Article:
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Applied Physics

Obstructive Sleep Apnea

What is Obstructive sleep Apnea?

With a prevalence of four percent world wide, sleep apnoea, characterised by prolonged pauses in breathing during sleep that continues throughout the night, has become a growing concern. The impetus to fully understand the problem is precipitated by the more serious known sequelae such as hypertension, stroke and cardiac arrest. Not to be discounted though is the social ramifications of excessive daytime somnolence and snoring which are the hallmark of the more severe manifestation termed obstructive sleep apnoea (OSA). The problem is widely accepted to be mechanical in nature with breathing punctuations occurring as a result of the upper airway collapse. The major issues identified in OSA are associated with:

  1. airway deformation,
  2. muscle tone,
  3. mechanoreceptors and
  4. central nervous malfunction.

Airway dimensions address the influence of geometry on airway deformation while muscle tone embraces the material properties peculiar to pharyngeal collapse. A further complication that precipitates upper-airway closure is associated with local mechanoreceptor dysfunction which results in inappropriate contraction of the associated muscles. The most complex pathogenesis is central nervous malfunction whose sequelae fall outside the traditional framework of computational mechanics. The latter two indicate a degraded response of the brain to signals from the respiratory tract and is classified as central sleep apnoea (CSA) while the preceding sequelae are commonly associated with mechanical abnormalities and fall within the demarcations of OSA. Of equal importance is the prevalence of mixed sleep apnoea where the eventual obstruction is best realised with empirical descriptions.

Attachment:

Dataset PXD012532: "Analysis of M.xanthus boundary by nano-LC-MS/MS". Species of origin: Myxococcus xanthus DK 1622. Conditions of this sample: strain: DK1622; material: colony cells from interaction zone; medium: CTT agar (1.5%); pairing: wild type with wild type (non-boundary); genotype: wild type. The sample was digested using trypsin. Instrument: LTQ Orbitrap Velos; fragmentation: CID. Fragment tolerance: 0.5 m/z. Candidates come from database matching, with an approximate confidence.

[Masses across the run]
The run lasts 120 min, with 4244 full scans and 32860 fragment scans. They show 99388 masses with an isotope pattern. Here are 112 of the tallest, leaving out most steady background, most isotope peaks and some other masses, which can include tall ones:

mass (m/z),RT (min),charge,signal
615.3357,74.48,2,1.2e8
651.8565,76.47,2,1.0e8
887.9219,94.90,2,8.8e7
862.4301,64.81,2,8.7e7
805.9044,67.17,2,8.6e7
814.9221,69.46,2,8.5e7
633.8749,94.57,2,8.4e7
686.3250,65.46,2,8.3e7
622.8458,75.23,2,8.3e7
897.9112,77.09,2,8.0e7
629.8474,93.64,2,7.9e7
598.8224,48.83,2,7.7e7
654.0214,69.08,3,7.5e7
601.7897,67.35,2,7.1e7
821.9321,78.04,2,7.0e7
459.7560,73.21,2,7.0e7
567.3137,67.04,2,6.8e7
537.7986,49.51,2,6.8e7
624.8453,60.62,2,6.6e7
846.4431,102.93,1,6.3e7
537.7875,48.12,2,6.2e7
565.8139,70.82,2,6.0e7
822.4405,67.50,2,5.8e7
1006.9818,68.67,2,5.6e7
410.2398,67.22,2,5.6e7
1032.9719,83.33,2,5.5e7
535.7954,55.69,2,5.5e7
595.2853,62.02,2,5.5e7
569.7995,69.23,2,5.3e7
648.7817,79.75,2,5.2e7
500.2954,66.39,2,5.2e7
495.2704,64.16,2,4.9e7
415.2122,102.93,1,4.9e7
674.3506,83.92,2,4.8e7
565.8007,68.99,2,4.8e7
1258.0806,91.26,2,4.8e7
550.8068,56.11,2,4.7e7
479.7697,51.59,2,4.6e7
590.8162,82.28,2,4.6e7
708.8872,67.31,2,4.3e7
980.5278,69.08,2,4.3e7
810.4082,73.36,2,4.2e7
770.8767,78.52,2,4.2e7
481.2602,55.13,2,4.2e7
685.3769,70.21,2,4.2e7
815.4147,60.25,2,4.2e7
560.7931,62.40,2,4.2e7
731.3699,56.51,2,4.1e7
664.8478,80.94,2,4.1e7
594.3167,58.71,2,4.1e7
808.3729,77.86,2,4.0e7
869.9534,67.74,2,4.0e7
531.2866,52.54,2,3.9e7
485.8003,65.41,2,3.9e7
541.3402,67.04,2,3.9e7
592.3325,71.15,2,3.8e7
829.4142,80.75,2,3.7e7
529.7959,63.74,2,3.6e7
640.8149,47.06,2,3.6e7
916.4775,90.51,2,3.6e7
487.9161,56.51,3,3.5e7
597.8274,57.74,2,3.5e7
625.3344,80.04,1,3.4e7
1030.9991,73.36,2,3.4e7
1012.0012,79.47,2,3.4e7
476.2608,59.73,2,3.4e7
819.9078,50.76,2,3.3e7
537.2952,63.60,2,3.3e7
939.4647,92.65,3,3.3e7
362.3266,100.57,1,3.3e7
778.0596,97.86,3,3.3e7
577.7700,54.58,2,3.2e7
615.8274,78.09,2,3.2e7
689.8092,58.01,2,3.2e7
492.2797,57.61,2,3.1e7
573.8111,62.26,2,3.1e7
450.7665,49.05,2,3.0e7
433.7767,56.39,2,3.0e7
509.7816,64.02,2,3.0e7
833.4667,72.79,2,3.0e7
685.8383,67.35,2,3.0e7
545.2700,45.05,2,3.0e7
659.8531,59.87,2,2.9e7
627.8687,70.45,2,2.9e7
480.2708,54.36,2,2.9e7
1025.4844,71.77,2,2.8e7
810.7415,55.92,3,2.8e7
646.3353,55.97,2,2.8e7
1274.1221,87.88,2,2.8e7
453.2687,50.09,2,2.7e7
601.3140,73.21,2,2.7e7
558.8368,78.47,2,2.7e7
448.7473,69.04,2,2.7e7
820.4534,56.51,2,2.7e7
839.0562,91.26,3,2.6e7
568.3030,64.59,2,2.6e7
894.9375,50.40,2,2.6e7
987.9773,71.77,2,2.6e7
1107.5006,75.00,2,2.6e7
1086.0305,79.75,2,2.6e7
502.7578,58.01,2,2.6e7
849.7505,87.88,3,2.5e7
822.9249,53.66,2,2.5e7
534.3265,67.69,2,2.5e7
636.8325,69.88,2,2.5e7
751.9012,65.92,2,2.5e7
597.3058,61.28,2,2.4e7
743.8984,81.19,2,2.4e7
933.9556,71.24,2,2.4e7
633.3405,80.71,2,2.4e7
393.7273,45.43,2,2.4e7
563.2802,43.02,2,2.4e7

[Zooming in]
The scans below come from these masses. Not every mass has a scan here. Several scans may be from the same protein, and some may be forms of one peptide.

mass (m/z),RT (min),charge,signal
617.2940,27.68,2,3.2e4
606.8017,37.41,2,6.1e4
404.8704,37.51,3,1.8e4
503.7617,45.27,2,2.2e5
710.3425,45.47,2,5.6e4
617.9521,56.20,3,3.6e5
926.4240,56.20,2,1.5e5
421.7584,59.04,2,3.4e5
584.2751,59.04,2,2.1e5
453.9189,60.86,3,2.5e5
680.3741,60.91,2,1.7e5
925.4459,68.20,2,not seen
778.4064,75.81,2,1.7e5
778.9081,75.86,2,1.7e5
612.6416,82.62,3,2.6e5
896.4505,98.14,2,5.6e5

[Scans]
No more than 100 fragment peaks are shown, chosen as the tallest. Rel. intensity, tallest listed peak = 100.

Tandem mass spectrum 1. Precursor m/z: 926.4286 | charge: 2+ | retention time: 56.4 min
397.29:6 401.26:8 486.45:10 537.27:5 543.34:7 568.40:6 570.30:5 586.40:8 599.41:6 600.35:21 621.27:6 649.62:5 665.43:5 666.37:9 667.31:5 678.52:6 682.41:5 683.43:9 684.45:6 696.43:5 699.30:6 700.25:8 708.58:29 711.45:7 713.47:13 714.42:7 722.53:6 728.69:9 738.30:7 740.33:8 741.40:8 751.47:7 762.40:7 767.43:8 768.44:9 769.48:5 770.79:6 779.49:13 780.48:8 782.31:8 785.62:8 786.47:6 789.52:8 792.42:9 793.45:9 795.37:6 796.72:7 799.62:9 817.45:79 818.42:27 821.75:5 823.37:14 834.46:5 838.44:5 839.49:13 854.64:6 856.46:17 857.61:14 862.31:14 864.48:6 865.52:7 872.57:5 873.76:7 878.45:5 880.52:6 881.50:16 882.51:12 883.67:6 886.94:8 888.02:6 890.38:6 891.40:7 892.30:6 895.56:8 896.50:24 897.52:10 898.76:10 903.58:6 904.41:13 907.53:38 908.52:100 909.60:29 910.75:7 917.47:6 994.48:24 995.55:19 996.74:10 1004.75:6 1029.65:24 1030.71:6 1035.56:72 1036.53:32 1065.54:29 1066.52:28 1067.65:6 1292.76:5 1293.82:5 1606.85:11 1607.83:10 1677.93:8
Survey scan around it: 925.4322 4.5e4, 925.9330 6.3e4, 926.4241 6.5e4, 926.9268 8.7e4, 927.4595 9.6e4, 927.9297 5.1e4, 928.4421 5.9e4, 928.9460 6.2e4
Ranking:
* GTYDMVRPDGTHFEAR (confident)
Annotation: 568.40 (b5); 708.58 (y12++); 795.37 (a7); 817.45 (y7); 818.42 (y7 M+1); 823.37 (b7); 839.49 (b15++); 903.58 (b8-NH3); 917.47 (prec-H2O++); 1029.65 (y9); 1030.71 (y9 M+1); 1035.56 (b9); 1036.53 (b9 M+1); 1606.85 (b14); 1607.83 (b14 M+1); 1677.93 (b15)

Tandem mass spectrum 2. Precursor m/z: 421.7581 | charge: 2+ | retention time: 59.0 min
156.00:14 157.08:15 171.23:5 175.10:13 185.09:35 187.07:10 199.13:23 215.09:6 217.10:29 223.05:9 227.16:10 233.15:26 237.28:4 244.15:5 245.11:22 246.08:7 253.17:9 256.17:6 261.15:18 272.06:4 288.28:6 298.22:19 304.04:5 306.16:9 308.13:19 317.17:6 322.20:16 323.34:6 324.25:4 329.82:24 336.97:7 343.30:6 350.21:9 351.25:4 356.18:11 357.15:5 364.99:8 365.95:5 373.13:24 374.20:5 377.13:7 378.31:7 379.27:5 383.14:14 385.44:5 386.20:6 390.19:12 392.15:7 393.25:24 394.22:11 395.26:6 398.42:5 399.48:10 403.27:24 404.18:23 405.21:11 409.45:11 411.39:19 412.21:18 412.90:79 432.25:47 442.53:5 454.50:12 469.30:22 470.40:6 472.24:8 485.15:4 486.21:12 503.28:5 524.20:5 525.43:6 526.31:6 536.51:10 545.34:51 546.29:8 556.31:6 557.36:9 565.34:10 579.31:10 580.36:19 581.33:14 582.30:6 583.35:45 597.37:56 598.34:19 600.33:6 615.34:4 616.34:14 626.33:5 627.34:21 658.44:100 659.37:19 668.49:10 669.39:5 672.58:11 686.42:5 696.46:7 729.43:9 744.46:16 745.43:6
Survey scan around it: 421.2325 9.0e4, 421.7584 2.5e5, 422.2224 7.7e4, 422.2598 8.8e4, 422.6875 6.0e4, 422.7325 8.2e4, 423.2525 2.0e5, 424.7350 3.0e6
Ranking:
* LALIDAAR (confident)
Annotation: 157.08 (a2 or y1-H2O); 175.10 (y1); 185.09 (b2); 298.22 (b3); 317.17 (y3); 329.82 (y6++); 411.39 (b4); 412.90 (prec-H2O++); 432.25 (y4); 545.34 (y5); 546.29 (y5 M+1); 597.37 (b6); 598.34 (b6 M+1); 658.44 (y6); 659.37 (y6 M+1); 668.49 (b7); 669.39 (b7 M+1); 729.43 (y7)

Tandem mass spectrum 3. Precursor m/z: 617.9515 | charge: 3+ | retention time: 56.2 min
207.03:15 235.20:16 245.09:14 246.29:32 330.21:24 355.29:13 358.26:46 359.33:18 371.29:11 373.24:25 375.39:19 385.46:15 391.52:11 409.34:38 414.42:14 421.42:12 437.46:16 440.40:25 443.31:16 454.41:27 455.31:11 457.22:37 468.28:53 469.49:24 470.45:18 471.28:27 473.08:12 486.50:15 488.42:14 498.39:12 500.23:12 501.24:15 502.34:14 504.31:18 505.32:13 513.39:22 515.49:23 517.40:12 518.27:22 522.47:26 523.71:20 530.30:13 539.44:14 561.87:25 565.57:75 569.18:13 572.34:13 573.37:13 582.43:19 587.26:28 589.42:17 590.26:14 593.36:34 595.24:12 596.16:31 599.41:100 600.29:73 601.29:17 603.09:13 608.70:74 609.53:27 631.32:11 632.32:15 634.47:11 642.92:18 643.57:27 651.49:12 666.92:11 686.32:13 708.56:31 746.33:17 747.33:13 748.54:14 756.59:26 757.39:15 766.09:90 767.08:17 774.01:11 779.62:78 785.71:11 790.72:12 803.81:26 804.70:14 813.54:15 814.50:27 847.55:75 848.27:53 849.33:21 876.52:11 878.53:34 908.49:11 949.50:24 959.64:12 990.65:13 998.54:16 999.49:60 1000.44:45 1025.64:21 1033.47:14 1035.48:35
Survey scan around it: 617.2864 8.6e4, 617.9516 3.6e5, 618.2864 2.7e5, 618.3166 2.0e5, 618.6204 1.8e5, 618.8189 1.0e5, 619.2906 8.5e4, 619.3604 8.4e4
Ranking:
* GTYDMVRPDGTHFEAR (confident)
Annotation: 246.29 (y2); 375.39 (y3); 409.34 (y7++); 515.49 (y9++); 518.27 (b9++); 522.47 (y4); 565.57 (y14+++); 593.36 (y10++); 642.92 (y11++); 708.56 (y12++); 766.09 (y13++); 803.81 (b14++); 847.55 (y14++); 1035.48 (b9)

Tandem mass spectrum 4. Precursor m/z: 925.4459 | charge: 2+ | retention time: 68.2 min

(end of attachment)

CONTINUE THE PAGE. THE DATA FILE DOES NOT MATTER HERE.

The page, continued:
• The Centre for Research in Computational and Applied Mechanics (CERECAM) at UCT performs the computational fluid mechanics and finite element simulations of the air flow and pharyngeal deformation.
  • Dr Yougan Saman from the Department of Otorhinolaryngology at UKZN has performed several sleep studies on OSA patients and provides the clinical perspective to this project.
  • Prof Ernesta Meintjies of the Medical Imaging Research Unit at UCT is actively involved in MRI research that is employed in extracting the geometry of the upper airway.

Research Approaches in OSA

A multidisciplinary approach is generally required for satisfactory quantification of the problem and entails detailed numerical modelling of pharyngeal deformation due to pressure stimulus from airflow during the breathing process. Displacement of the airway tissue is achieved through muscle models and their interplay while the time dependent boundary conditions (the pressure stimulus) are imposed through appropriate fluid flow modelling. The framework for muscle contraction is the finite element method (FEM) which is coupled to computational fluid dynamics (CFD) models of the air during breathing. Geometric characterisation of the pharyngeal airway is usually achieved through imaging modalities such as magnetic resonance imaging (MRI) and computed tomography (CT). The dual value of such approaches, in particular MRI, is the numerical validation from dynamic implementations such as MRI with spatial modulation magnetisation (SPAMM)[1]. Such in-situ measurements are well suited for model parameterisation and semi-empirical modelling [2]with the latter becoming increasingly popular in light of the limited understanding of muscle dynamics.

Our research

The difficulty in accurately quantifying degraded muscle tone and/or mechanoreceptors in the upper airway of OSA sufferers can only be meaningfully resolved with detailed, in-situ measurement of the deformation and airflow. Semi-empirical relationships for contractile mechanisms and airflow are then easily incorporated into numerical modelling frameworks, yielding meaningful results that can be employed with greater confidence in clinical scenarios [2]. Our research focuses on experimentally mapping out the deformation of the pharyngeal airway during an OSA episode with a view to

  • validating the numerical models of the upper airway;
  • quantitative descriptions of the underlying mechanisms governing muscle contraction and airflow in the pharyngeal airway.

Nuclear imaging techniques employing x-rays and positron annihilation are employed to characterise the in-situ deformation of the upper airway and airflow during OSA episodes.


  1. M.J. Brennick, S. Pickup, L. Dougherty, J.R. Cater and S.T. Kuna. Pharyngeal airway wall mechanics using tagged magnetic resonance imaging during medial hypoglossal nerve stimulation in rats. Journal of Physiology, 561.2: 597-610, 2004.
  2. Y. Huang, D.P. White and A. Malhotra. Use of computational modelling to predict responses to upper airway surgery in obstructive sleep apnea. Laryngoscope, 117: 648-653, April 2007.